Argentine Air Crash Probed

Investigators are raking through the twisted wreckage of the Boeing 737 that crashed Tuesday in Buenos Aires, killing at least 70 people onboard and on the ground.

The Lineas Aereas Privadas Argentinas (LAPA) jetliner burst through an airport fence, careered across a busy highway, dragging cars and heavy machinery, before exploding in flames alongside a golf course.

Technical experts arrived Wednesday from the United States to assist the investigation. The team included specialists in aircraft systems on the Boeing 737, the world's most commonly used commercial airplane.

The crash near downtown Buenos Aires's Jorge Newberry airport was Argentina's worst aviation disaster.

Doctors said at least 10 survivors had only minor injuries and were released from hospitals. Others were critically injured. Rescue workers said Wednesday the pilot and co-pilot were among the dead.

Relatives of those unaccounted for crowded a downtown government office to press officials for any news of their loved ones. Exasperated, they complained of a lack of information and little cooperation from airline officials.

Carlos Roman Perez sobbed as he vented his frustrations about trying to determine the fate of his 24-year-old son, a university student who traveled to Buenos Aires to take a dental class.

"I've heard so many different things ... that he's injured, disappeared," he said. "I'm tired of talking to the people at LAPA. All I want is an official list of passengers who got on the plane." Roman Perez said his only hope was that his son had gone to a friend's house after fleeing the wreckage.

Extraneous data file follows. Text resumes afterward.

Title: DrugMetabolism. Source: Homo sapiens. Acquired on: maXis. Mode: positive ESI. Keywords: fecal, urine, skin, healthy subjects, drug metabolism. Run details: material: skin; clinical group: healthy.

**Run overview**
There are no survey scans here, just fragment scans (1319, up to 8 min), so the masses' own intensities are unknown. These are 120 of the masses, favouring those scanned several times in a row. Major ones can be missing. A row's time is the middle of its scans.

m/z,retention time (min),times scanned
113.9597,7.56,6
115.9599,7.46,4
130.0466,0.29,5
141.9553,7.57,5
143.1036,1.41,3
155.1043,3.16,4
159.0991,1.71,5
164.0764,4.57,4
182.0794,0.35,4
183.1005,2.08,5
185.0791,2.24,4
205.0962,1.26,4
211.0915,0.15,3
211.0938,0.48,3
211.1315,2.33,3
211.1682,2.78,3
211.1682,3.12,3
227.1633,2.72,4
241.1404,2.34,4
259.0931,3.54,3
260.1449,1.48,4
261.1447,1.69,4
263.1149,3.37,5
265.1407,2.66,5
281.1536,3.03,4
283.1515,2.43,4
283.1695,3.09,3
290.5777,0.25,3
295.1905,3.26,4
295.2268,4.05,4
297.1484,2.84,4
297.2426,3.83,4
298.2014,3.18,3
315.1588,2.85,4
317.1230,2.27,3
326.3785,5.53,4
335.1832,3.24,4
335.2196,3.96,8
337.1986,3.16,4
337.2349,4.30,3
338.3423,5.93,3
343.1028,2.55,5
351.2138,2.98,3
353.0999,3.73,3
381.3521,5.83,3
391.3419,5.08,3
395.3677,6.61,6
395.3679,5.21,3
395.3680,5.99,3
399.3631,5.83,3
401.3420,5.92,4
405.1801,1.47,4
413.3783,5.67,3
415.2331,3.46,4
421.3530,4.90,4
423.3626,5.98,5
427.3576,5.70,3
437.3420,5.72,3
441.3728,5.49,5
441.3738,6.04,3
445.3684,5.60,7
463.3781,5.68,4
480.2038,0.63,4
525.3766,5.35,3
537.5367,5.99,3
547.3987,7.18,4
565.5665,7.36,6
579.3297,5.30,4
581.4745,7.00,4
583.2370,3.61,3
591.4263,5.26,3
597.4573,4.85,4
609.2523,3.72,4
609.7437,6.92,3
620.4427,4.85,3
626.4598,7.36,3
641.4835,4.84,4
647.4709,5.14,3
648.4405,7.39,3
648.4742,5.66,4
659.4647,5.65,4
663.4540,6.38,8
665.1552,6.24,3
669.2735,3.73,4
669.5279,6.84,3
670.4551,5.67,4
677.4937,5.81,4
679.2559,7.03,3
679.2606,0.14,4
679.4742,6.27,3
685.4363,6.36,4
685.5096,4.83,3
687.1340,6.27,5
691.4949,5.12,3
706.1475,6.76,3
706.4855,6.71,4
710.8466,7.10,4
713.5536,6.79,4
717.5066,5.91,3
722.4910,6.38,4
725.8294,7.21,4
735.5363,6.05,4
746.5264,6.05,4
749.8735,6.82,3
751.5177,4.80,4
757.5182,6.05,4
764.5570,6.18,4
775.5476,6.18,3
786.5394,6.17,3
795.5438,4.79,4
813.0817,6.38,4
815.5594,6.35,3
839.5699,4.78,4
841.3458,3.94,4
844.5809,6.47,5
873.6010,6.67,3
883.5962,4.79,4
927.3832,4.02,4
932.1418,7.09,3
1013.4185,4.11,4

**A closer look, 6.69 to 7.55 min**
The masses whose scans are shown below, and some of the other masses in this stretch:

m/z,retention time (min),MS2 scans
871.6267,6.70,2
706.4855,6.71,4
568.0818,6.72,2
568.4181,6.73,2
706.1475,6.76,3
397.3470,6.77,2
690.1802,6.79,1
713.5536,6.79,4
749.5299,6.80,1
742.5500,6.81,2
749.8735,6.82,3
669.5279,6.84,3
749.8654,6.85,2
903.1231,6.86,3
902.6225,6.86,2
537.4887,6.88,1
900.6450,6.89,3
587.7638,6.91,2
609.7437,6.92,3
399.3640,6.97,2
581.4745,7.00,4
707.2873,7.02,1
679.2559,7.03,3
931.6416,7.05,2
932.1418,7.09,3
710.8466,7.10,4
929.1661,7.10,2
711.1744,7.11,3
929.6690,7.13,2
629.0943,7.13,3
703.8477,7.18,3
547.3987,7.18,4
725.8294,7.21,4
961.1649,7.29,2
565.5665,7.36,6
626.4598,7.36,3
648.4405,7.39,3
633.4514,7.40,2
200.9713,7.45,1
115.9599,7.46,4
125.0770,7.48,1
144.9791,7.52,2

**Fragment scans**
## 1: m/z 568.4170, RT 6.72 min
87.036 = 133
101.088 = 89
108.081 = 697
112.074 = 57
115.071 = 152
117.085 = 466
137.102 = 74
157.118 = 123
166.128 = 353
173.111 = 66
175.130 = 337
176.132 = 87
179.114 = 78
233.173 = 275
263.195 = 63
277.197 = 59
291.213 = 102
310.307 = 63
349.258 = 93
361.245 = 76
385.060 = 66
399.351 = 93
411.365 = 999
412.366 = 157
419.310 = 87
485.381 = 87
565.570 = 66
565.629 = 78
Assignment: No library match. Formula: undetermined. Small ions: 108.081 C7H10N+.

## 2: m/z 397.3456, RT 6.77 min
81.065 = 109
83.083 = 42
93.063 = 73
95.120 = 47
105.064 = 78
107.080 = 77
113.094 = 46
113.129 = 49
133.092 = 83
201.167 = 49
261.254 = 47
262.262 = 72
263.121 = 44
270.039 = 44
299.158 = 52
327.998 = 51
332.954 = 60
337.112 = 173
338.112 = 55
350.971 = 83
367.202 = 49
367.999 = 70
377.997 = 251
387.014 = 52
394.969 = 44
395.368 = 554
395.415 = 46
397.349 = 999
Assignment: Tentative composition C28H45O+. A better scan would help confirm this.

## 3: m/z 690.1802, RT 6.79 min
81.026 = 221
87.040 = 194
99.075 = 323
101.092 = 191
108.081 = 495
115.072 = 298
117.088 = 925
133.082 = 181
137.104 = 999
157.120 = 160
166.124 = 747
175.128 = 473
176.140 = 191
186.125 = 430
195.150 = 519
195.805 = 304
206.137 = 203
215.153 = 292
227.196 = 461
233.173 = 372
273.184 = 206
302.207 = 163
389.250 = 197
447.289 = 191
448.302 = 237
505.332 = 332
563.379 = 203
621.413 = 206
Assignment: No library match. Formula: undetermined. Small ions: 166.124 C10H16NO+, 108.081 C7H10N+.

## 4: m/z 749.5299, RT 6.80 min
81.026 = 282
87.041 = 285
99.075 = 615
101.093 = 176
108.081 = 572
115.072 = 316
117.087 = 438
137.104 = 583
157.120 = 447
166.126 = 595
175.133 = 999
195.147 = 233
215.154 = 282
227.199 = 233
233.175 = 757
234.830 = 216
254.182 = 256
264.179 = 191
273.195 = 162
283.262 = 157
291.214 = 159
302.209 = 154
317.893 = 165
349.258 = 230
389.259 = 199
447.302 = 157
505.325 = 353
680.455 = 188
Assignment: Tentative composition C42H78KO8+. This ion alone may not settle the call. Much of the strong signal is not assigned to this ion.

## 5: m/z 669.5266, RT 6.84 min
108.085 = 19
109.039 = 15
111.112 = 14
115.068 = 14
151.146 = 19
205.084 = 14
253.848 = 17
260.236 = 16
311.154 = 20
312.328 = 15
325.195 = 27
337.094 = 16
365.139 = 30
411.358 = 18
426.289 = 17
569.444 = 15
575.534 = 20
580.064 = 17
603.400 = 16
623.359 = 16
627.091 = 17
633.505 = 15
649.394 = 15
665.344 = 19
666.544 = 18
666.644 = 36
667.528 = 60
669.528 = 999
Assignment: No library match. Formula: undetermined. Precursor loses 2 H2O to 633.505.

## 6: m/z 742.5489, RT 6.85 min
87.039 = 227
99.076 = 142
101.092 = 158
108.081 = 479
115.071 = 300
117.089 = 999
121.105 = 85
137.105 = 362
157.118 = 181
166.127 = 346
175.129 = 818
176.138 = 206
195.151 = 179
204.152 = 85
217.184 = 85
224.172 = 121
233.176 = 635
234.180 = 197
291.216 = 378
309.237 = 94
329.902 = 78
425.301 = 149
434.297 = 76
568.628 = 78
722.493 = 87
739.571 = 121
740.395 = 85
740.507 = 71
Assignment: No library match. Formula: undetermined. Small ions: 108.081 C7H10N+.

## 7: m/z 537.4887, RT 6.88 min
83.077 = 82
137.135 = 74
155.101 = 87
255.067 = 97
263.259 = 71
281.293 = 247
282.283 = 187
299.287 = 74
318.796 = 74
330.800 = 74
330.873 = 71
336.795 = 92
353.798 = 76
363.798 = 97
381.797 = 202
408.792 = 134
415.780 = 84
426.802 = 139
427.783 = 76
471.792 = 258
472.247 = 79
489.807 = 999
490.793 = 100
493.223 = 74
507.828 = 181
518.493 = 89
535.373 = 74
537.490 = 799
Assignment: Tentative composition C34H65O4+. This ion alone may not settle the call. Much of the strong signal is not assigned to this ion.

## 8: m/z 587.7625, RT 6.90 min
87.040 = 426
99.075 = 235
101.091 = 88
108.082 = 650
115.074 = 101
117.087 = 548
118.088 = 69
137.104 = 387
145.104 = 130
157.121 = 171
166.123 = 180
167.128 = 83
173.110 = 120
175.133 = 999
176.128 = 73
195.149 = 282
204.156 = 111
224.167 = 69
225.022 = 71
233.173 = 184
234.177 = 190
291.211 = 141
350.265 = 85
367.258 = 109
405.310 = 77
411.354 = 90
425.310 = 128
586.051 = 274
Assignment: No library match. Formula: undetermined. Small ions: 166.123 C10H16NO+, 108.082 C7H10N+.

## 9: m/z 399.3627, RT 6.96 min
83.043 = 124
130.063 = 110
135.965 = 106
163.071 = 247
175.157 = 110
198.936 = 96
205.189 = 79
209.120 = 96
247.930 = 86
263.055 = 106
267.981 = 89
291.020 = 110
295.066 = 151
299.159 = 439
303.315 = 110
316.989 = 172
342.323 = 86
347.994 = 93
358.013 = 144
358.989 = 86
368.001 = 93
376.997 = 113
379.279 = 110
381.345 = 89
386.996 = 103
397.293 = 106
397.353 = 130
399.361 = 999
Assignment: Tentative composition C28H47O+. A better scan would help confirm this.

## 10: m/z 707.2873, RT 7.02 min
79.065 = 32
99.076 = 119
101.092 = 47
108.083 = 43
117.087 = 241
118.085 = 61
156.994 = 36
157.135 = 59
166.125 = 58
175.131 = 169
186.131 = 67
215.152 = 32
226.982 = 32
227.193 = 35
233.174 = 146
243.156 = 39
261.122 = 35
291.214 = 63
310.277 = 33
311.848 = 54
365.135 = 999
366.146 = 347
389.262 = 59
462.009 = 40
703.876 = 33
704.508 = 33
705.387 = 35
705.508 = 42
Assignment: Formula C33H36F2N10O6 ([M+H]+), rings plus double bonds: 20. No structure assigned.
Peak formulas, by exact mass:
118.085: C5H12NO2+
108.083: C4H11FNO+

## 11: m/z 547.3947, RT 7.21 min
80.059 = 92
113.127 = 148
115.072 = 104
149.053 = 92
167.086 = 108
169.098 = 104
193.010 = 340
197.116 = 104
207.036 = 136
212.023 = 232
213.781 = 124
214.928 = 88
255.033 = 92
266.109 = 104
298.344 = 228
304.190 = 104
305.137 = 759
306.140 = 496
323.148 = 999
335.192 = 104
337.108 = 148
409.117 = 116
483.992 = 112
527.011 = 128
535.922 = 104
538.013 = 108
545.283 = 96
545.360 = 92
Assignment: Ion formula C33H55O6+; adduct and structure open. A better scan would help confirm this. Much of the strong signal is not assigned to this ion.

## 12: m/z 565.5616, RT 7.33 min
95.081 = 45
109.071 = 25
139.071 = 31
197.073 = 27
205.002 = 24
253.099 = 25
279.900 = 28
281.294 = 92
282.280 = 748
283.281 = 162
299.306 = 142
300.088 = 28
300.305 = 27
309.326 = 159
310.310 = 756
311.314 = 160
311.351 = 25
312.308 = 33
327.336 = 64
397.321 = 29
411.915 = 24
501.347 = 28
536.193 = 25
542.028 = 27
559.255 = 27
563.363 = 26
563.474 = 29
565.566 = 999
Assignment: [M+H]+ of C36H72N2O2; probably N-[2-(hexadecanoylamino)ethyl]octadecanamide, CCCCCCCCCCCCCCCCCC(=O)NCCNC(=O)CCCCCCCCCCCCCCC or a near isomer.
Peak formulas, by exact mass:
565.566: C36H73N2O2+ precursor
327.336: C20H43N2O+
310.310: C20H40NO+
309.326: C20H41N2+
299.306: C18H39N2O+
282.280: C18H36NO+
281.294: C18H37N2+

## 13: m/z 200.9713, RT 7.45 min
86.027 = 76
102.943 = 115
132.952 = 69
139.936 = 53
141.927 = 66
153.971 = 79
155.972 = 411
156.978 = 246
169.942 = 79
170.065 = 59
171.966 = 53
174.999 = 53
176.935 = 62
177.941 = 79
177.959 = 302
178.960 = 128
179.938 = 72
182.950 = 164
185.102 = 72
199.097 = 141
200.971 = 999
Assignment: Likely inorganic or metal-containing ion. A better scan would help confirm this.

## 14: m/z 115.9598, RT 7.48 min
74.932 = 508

For those who lived through the crash, survival was freakishly determined: whether by a last-minute decision to change seats, by a quick decision to flee the burning wreckage, or just by the luck of being in the right place on the plane.

Jose Amayo, a 47-year-old doctor, said he frantically yanked at his seat belt after the plane slowed to a halt and flames began rising outside his window, consuming the front end of the plane.

"I was the only person seated in my row so I just rushed out the back door," he said. "When I realized I was OK and in one piece, I turned around (towards the plane) and couldn't believe my eyes. I just stood there."

Also among the fortunate was 35-year-old Gabriel Vanegas, who said he felt he had been born again. He vowed to never forgot the day of the wreck.

"From here on out, I've got two birthdays a year," he said.

The crash has drawn accusations from maintenance workers that LAPA cut corners on safety to save money.

The privately owned airline, which recently began offering flights to Atlanta, said Thursday it would not immediately comment on the allegations made by the Association of Aeronautical Technical Personnel (APTA), a trade union.

APTA chief Ricardo Cirielli said he had reported LAPA safety breaches to the goverment last year to little effect.

Cirielli alleged that LAPA only employed six technicians per plane -- compared to 17-26 per plane in other airlines.

"They are dodging spending on maintenance," Cirielli said, adding that up to last year "in many cases instruments and controls were simply not repaired at all."

In an advertisement in local papers, LAPA owner Andy Deutsch said the 29-year-old Boeing 737 was in perfect condition and had passed a major inspection in July.

Deutsch, a pilot himself, said Wednesday he thought birds might have been sucked into one of the jet engines.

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